How to show an email is urgent

20 Jan 2023

Not all business emails are equal. Some are more important or urgent than others. To make sure these messages get the attention they need you need to know how to show an email is urgent.

This article explains two ways to make your urgent messages stand out. But be careful, use these too much and you’ll end up like the boy who cried wolf and no one will believe your messages are urgent.

The two methods to show an email is urgent are:

  1. Use settings in the email application.
  2. Show urgency in the subject line.

Use settings in the email application

If you want to show a message is urgent, there are features in most email applications that enable this. Microsoft Outlook in particular has multiple options to show a message is important or urgent.

The most common methods is each email can be assigned a priority level (high, neutral, low). This usually puts a small exclamation mark on the email that is displayed in the recipients inbox.

This is helpful to make a message stand out but it doesn’t work all the time. Not all email applications display the priority. So if the recipient isn’t using Outlook they may not see the message is important.

Another option in Outlook is to “flag” the message. This puts a red flag icon against an email in the inbox. The flags can be combined with a follow-up deadline and reminder. This means the recipient get the email, they are shown a flag to say this is important, and they also get a pop-up reminder to reply to the message after a set period of time has passed. This is sure to get their attention.

But, just like the priority level, the flags don’t show up in all email applications. So you could spend five minutes setting up the perfect set of reminders and alerts but the recipient never sees them.

This is why the second option is a better way to show urgency in an email.

Show urgency in the subject line

In addition to, or instead of, the features mentioned above, you can write email subject lines with urgency. Meaning you use the subject line to show an email is urgent.

Adding [URGENT] at the start of a subject line makes the email stand out in any inbox. Urgent messages are likely to get attention, and likewise, putting [Not urgent] helps the recipient see they don’t need to read it right away. They might still open it if your name is high on their priority list, but that’s up to them. At least you’ve let them know something isn’t urgent.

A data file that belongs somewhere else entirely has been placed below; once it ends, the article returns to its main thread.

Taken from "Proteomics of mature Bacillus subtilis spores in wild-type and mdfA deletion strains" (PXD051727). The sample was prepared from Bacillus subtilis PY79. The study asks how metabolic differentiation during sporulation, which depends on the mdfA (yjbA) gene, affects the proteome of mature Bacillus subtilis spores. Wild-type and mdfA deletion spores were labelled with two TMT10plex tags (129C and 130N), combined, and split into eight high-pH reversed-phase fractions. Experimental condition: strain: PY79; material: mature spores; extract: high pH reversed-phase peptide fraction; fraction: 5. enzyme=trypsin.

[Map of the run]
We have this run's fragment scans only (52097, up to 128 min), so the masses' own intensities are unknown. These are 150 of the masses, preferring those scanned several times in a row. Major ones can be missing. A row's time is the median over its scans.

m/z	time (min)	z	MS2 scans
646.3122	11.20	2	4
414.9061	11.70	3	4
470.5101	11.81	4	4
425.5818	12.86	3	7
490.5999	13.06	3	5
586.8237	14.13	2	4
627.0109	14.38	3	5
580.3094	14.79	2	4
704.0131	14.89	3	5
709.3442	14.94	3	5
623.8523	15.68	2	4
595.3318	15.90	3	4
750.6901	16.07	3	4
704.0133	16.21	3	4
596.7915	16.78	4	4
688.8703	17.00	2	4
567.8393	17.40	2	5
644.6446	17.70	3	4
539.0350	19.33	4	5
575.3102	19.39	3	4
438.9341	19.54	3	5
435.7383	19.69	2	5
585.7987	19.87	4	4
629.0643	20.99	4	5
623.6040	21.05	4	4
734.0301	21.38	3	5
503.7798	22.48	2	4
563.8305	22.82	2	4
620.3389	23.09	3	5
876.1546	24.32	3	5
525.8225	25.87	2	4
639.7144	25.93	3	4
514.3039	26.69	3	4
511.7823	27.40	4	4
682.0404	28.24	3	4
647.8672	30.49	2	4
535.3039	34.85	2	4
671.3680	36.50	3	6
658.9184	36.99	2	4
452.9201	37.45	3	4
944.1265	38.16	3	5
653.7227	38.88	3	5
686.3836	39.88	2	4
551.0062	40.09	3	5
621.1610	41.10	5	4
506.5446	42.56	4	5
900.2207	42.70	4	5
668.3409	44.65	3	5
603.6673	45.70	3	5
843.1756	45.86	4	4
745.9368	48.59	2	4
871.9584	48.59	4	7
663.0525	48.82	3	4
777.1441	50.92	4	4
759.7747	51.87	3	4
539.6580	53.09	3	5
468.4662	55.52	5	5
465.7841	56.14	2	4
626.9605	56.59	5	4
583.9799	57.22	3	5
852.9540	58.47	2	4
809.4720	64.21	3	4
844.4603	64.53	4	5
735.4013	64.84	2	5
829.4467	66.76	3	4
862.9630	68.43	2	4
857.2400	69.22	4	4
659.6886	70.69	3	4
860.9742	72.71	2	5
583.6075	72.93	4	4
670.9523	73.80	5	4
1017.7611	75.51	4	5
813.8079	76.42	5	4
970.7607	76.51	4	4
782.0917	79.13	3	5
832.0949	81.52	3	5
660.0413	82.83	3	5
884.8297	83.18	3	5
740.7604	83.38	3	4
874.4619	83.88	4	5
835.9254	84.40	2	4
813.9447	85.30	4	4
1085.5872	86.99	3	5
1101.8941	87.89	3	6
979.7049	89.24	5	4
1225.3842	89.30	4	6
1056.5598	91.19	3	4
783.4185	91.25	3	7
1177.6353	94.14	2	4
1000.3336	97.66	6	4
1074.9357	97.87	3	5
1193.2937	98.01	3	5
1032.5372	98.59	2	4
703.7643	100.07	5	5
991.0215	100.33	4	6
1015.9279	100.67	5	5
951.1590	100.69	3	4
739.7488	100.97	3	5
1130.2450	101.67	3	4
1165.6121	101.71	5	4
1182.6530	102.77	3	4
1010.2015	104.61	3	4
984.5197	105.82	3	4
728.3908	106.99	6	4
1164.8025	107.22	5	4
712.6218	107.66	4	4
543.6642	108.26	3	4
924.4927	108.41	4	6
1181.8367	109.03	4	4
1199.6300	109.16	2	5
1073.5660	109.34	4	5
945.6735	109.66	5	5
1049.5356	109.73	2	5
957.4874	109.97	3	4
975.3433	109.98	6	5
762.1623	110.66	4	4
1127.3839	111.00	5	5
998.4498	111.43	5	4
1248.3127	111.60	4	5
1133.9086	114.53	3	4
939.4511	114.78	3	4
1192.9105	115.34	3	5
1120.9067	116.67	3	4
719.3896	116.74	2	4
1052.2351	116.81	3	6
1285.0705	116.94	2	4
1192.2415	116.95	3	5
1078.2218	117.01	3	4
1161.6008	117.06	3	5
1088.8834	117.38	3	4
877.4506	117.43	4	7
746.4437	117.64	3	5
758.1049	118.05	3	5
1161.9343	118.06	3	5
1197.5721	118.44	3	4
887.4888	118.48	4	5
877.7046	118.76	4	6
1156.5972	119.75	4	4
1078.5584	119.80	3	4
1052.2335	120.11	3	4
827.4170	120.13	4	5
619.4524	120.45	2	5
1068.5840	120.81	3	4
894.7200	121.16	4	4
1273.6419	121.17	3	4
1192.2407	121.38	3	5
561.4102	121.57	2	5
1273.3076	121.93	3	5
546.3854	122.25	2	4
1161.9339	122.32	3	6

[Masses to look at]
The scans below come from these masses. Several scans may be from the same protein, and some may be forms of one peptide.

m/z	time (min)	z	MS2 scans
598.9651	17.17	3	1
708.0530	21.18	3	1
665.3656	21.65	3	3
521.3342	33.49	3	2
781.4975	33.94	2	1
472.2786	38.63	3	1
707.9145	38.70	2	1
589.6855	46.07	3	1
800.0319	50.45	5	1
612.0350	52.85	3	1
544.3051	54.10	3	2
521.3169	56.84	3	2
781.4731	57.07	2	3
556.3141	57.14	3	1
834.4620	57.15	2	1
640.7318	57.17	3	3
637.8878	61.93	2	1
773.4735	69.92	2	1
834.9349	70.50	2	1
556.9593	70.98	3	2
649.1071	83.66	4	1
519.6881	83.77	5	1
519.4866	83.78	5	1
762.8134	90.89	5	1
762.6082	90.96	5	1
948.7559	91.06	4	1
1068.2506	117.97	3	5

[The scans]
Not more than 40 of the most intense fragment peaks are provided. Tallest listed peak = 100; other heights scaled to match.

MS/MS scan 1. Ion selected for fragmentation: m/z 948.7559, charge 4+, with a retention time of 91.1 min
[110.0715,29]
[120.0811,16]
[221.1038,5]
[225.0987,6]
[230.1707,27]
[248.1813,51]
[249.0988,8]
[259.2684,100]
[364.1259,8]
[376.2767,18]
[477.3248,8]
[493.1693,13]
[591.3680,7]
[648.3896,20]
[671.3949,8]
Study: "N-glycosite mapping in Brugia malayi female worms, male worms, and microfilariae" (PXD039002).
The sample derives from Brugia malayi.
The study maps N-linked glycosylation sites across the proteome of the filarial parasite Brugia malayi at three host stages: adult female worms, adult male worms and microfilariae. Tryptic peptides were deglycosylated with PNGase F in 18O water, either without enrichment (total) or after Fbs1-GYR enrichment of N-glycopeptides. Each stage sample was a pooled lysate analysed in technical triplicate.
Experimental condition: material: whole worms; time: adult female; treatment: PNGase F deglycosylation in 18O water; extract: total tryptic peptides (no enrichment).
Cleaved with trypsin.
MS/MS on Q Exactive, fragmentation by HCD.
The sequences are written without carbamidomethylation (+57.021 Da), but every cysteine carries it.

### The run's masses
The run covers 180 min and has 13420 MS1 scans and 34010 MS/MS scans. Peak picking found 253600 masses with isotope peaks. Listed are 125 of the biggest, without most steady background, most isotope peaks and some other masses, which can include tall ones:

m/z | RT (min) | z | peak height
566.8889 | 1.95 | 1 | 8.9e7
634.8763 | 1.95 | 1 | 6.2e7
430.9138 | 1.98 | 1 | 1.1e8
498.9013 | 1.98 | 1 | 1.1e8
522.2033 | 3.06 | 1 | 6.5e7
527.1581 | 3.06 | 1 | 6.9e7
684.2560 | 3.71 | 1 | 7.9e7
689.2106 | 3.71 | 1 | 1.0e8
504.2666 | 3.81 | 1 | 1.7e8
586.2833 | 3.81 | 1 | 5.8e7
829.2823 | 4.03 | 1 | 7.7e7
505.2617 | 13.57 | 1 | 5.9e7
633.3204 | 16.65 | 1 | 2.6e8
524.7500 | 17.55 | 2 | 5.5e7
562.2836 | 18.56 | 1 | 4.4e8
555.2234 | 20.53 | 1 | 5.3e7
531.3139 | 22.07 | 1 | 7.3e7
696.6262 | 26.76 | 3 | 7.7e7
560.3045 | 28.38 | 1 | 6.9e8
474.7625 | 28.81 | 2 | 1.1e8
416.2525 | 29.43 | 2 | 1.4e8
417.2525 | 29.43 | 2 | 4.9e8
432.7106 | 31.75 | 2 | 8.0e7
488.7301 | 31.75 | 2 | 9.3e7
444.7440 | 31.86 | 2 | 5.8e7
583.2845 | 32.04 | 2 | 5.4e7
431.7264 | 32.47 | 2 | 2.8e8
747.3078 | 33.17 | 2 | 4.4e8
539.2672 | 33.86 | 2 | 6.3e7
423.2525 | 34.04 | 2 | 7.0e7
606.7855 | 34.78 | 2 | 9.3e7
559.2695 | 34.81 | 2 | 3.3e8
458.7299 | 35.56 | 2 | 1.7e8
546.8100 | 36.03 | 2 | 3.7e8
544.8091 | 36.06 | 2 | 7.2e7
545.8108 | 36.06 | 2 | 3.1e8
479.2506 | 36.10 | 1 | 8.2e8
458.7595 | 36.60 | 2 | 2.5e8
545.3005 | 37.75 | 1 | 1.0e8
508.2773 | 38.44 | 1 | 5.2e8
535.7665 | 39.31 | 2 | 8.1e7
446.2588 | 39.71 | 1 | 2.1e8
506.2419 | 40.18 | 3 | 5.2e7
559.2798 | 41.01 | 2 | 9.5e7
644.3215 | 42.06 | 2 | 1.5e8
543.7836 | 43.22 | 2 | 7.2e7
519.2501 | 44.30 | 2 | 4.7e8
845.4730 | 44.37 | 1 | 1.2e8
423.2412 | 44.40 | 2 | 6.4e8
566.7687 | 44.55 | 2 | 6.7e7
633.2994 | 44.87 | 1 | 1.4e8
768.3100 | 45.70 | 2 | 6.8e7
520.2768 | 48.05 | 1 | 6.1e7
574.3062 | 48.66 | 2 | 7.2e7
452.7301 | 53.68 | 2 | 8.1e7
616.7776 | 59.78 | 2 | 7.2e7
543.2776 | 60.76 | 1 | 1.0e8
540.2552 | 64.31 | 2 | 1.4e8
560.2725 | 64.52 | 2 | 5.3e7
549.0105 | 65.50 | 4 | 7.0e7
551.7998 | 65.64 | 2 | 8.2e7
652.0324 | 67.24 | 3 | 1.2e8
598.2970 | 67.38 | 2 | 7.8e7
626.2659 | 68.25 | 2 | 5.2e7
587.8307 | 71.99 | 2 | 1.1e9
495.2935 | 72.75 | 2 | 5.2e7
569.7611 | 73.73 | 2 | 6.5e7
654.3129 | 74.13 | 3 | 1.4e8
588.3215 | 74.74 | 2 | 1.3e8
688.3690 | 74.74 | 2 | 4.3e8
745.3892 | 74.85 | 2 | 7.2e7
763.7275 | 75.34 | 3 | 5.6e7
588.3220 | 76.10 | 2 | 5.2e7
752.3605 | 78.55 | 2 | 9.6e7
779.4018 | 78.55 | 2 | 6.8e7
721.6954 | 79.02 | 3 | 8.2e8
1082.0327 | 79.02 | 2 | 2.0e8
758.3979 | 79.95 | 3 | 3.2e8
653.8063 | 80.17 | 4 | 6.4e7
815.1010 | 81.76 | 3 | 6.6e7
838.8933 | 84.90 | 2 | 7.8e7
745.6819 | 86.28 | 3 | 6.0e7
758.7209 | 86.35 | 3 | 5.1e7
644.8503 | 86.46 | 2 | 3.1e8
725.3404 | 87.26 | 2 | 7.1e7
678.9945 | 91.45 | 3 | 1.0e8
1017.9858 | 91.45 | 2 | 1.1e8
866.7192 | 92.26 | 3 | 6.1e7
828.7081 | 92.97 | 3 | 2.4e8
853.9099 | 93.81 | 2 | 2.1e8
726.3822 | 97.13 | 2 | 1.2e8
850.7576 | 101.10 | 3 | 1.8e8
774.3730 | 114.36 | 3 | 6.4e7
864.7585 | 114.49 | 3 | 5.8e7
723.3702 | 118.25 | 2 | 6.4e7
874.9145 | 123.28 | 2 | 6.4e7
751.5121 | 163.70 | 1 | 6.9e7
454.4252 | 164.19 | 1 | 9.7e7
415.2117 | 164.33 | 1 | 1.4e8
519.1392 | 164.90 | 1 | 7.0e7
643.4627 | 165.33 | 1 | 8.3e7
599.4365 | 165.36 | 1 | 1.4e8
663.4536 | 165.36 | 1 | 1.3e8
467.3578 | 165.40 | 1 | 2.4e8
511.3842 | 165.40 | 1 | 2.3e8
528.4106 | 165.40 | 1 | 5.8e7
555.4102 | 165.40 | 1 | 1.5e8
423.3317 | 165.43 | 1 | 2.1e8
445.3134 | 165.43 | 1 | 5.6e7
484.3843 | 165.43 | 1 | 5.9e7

Whatever method you choose, you don’t need to indicate the level of urgency in every email. Only use priority indicators when a message needs to stand out or overuse will quickly make this no longer work for you.

There are many ways to indicate urgency. Here are some examples:


The use of capital letters isn’t required but helps the message stand out in the list of emails only showing sender and subject line information. It may also help to put the words in brackets to further separate the urgency indicator from the rest of the subject line. Here are some examples.

  • [URGENT] Dec budget report: pls approve your numbers
  • [REPLY NEEDED BY 10am] Dec budget report: pls approve your numbers
  • [Low priority] Sept budget report: need your info by 16-Aug

Always put the priority at the start of the subject line. If you put it at the end, it may be cut off if the subject line is truncated in the email application.

Here’s what an inbox looks like when the priority is clearly stated in the subject line. How easy is it to spot the important message?

Urgent messages stand out when the priority is written at the start of the subject line

Warning – don’t overuse these methods

Warning: be careful when using either of the methods for showing urgency. Overuse can stop them from being effective. It’s a bit like the boy who cried wolf, and you will probably get fewer responses overall because people will get frustrated and treat your messages as decidedly un-urgent.

If something is really urgent, you should consider a different method of communication. You can send the detail or data by email and then contact the person to discuss it. Phone, instant message, or going to see the person are all better ways to communicate when you need a quick reply.

Learn more with my book

Effective Emails

Effective Emails book by Chris Fenning
  • Do you want fewer frustrating emails at work?
  • Would you like replies that actually answer your questions?
  • How about getting your team to send shorter, clearer messages?

If you answered yes to any of these questions, this book is for you (and your team).

Effective Emails is a straightforward guide to removing the pain from writing and receiving emails at work. It’s the communication skills class we needed at school but didn’t get.